Teaching Children in Beijing
It’s no secret to those who know me that I have limited experience with children, and I have to admit that I was a bit nervous that my first TEFL job would involve teaching them. My teaching experience had previously been with university students or older adults. After a few months, I have to say I have acclimated to teaching young learners easier than I thought I would. Teaching children is quite fun once you get into it and get to know the students.
Into The Fire
I ended up being thrown into teaching rather quickly. On my first day working at my school in Beijing, after about ten minutes of being there, I was asked by one of the Head Foreign Teachers to cover a class of pre-school age children because their regular teacher was running very late. I didn’t even have a uniform yet but I wanted to make a good impression and be helpful so I agreed.
He could tell I was worried as I had no preparation, and told me if I got stuck the Chinese Teacher would help me, and that when it comes to that age group, you can always just put on songs and sing with them in a pinch.
While that was far from the best class I have ever taught, it was good for me to get thrown in so quickly. I covered a few classes my first week, and then I was given my own classes to teach, of all different age groups. With the help of my Chinese teaching assistants I got to know the children in classes quickly and found that I was good at adjusting my lesson plans to suit their needs during class.
One of my classes had a “Parent’s Day” about a month after I started teaching them. This is when the school invites the parents to watch about thirty minutes of a class so they can see how the teacher interacts with their children. I was pleased that the majority of the parents gave me very high scores and no one gave me a low score.
The most common question I get from friends back home is “how do you deal with the language barrier?” This is most challenging with the youngest children, of which I only have one class. It involves a lot of TPR (Total Physical Response), repetition, and sometimes the Chinese teacher has to translate for them. Many of the children at that level have also never been to school before, so they aren’t used to following a teacher’s instructions, so you have to teach them that. This is when the Chinese teacher was very helpful, because even if we try to avoid resorting to translation, they can model following the directions so the children can copy their example.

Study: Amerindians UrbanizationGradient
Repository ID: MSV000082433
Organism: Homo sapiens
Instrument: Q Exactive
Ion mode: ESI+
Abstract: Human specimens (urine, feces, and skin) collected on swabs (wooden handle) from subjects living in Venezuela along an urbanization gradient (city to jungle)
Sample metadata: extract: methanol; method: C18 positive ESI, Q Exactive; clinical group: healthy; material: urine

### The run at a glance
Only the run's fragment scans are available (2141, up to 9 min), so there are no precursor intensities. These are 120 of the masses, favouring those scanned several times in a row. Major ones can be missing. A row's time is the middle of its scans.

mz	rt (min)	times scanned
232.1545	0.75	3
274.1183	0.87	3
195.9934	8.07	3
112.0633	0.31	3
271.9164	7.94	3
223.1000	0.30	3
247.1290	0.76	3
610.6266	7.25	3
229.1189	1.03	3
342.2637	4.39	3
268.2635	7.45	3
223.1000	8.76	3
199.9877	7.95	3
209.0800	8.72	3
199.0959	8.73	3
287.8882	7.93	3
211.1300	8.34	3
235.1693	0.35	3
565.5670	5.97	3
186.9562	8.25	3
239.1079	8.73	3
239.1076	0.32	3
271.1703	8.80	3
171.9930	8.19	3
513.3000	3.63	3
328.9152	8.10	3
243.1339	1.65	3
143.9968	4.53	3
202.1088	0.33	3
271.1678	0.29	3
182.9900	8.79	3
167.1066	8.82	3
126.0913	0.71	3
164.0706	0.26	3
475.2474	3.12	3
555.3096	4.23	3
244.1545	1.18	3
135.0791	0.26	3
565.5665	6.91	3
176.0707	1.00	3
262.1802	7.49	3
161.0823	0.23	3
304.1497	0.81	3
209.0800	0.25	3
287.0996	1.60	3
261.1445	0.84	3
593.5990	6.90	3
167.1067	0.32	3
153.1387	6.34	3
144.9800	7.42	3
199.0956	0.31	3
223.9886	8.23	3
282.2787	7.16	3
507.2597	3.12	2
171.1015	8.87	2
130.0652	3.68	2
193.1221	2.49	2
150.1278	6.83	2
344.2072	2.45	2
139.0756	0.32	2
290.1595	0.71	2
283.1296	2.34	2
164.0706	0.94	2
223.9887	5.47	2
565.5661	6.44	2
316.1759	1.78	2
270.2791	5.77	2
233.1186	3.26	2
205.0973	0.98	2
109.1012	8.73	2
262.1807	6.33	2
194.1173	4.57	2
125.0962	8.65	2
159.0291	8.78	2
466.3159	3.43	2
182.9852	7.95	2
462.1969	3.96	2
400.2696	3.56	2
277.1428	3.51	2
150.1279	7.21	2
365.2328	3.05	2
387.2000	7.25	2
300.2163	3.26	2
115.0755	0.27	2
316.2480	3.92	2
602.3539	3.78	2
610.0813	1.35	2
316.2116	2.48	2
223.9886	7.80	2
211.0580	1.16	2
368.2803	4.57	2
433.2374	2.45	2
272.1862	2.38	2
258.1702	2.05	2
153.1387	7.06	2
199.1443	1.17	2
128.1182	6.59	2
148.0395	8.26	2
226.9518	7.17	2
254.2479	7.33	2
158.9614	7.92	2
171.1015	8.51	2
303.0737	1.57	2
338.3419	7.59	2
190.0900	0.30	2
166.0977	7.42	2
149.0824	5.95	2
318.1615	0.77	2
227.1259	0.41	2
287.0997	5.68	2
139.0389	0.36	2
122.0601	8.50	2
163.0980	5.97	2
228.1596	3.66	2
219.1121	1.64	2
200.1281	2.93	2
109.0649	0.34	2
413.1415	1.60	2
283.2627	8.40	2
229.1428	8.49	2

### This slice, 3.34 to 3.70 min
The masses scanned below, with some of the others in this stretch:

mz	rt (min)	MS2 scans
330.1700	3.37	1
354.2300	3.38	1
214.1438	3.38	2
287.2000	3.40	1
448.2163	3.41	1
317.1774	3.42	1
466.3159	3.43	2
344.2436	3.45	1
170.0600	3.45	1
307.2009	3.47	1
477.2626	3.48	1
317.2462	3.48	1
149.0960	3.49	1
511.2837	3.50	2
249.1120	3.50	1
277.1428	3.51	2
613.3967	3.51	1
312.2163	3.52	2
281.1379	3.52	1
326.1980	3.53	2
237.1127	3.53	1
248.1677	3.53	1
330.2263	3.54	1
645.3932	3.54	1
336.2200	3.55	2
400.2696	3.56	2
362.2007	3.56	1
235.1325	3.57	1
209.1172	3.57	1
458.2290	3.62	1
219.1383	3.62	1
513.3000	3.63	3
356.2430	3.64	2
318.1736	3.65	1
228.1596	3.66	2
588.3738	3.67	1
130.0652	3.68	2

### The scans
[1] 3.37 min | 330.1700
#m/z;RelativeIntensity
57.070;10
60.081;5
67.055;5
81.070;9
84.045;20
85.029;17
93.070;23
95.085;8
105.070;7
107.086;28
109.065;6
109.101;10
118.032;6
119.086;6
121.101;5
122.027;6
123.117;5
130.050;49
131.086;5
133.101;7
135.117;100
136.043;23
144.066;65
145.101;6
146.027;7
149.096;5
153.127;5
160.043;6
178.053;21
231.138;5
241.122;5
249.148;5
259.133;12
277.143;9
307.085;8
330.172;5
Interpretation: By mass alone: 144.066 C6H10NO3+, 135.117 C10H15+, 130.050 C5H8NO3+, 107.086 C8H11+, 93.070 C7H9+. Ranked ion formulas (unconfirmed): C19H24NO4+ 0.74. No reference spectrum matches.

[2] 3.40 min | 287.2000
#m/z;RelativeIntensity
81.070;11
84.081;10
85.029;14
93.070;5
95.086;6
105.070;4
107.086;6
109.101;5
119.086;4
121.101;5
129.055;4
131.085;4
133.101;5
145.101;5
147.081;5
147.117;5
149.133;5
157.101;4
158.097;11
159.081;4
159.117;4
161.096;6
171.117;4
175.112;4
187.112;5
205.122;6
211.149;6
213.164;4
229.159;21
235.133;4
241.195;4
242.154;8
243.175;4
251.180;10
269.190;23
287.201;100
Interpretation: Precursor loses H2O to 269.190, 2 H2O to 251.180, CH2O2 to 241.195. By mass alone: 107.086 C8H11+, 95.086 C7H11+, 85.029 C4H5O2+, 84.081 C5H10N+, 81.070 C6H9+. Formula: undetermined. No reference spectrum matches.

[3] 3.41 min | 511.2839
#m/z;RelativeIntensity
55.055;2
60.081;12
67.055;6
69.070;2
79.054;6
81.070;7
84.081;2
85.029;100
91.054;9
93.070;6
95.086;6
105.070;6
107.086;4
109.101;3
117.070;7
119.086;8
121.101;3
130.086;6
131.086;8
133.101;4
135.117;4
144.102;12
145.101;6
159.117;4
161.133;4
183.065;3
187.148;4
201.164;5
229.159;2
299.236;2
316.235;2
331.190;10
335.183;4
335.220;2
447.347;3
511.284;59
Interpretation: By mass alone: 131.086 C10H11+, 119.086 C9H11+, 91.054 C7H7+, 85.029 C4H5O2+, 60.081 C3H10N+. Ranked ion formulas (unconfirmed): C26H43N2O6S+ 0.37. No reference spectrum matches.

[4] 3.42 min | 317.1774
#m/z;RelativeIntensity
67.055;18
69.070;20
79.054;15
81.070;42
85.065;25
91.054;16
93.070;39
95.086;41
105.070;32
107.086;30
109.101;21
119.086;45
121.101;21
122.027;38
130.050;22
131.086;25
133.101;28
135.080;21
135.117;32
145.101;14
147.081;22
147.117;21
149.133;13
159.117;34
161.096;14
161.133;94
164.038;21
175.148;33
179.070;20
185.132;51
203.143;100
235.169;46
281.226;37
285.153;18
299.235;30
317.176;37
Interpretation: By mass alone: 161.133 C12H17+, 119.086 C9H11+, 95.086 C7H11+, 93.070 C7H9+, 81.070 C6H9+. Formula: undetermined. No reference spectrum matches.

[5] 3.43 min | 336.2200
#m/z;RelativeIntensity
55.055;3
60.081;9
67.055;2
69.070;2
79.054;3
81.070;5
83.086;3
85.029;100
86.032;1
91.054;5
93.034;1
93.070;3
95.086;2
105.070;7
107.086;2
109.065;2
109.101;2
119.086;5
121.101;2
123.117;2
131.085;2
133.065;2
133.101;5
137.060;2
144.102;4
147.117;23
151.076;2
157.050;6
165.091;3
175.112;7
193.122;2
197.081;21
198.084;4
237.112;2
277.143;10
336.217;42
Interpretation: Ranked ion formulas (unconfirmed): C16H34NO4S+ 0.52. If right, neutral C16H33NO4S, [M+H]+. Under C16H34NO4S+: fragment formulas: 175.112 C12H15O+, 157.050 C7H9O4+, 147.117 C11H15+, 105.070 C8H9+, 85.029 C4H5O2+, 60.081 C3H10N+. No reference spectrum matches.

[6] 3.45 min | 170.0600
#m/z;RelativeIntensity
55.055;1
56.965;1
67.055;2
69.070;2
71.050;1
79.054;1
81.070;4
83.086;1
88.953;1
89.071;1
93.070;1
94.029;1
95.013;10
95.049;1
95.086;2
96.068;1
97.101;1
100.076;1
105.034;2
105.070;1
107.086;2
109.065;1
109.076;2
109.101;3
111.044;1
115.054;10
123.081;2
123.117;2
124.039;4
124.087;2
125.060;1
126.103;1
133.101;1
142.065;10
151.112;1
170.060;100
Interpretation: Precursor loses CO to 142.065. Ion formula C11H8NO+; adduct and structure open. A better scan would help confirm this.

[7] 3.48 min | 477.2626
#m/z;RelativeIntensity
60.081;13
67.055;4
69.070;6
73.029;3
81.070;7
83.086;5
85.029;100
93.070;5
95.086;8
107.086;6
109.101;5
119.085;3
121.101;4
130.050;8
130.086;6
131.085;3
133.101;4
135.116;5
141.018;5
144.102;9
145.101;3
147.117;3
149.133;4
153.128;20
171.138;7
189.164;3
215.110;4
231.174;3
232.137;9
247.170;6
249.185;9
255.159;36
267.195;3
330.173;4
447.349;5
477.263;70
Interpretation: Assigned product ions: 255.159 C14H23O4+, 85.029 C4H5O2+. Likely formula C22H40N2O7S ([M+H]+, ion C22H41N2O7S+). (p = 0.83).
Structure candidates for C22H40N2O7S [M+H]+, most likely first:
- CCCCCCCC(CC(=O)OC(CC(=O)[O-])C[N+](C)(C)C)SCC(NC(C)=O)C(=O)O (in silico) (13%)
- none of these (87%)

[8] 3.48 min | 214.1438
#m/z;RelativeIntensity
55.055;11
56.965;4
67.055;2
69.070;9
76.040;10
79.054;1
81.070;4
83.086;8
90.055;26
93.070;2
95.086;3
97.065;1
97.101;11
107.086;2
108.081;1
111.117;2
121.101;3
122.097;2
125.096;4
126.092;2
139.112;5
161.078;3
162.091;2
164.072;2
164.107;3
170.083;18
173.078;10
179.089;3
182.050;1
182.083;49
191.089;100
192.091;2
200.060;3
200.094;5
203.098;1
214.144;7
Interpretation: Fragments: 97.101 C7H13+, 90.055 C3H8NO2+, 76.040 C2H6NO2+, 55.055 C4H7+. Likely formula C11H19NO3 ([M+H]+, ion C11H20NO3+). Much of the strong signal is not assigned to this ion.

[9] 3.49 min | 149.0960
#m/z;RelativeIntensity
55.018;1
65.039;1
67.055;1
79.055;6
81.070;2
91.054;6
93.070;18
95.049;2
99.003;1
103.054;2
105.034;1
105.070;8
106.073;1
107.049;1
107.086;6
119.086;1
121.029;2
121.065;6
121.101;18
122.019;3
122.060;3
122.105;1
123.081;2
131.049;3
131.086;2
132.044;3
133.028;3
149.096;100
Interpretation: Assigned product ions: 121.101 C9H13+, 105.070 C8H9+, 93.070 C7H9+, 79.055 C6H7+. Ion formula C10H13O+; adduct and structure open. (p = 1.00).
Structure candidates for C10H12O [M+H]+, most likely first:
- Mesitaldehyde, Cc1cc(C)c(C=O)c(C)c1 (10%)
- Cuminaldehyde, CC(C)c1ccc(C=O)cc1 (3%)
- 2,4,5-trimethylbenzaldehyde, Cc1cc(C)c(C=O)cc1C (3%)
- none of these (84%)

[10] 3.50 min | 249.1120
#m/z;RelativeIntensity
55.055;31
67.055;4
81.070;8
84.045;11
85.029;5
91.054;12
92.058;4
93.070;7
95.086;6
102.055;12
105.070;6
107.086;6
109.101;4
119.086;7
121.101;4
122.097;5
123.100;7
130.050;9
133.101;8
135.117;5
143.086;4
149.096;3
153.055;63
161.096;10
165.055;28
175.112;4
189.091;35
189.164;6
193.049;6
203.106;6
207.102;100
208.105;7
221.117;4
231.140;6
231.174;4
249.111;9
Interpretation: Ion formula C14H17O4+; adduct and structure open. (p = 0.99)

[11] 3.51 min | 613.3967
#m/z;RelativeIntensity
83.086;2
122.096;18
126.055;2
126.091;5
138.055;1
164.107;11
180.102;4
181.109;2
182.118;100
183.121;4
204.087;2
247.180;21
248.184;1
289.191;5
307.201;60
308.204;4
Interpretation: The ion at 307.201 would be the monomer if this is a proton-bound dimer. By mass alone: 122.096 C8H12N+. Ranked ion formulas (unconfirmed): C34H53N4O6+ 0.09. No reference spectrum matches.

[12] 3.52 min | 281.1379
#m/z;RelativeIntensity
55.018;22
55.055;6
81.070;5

In my classes of even slightly older children, their English level is high enough for them to understand basic instructions. My Kindergarten and First Grade level students can carry on a basic conversation, and they understand classroom instructions. The Chinese teacher is available to help them if they are trying to make a sentence and they don’t know one of the English words they want to say. For instance, my Kindergartners were practicing asking “Do you like…?” and they understood what the sentence meant, but sometimes they would want to ask the question about a word they didn’t know, so the Chinese teacher could help them with that.
Don’t Be Afraid to Jump in!
My advice to any other new teachers who have limited experience with kids would be to just jump in. You will learn best by doing it. While my training with my school was informative, it only prepared me so much for what teaching children would be like. By jumping in and just starting to work with the children, as well as observing classes and talking to other teachers, you will adjust to the new environment quickly and have a great teaching experience!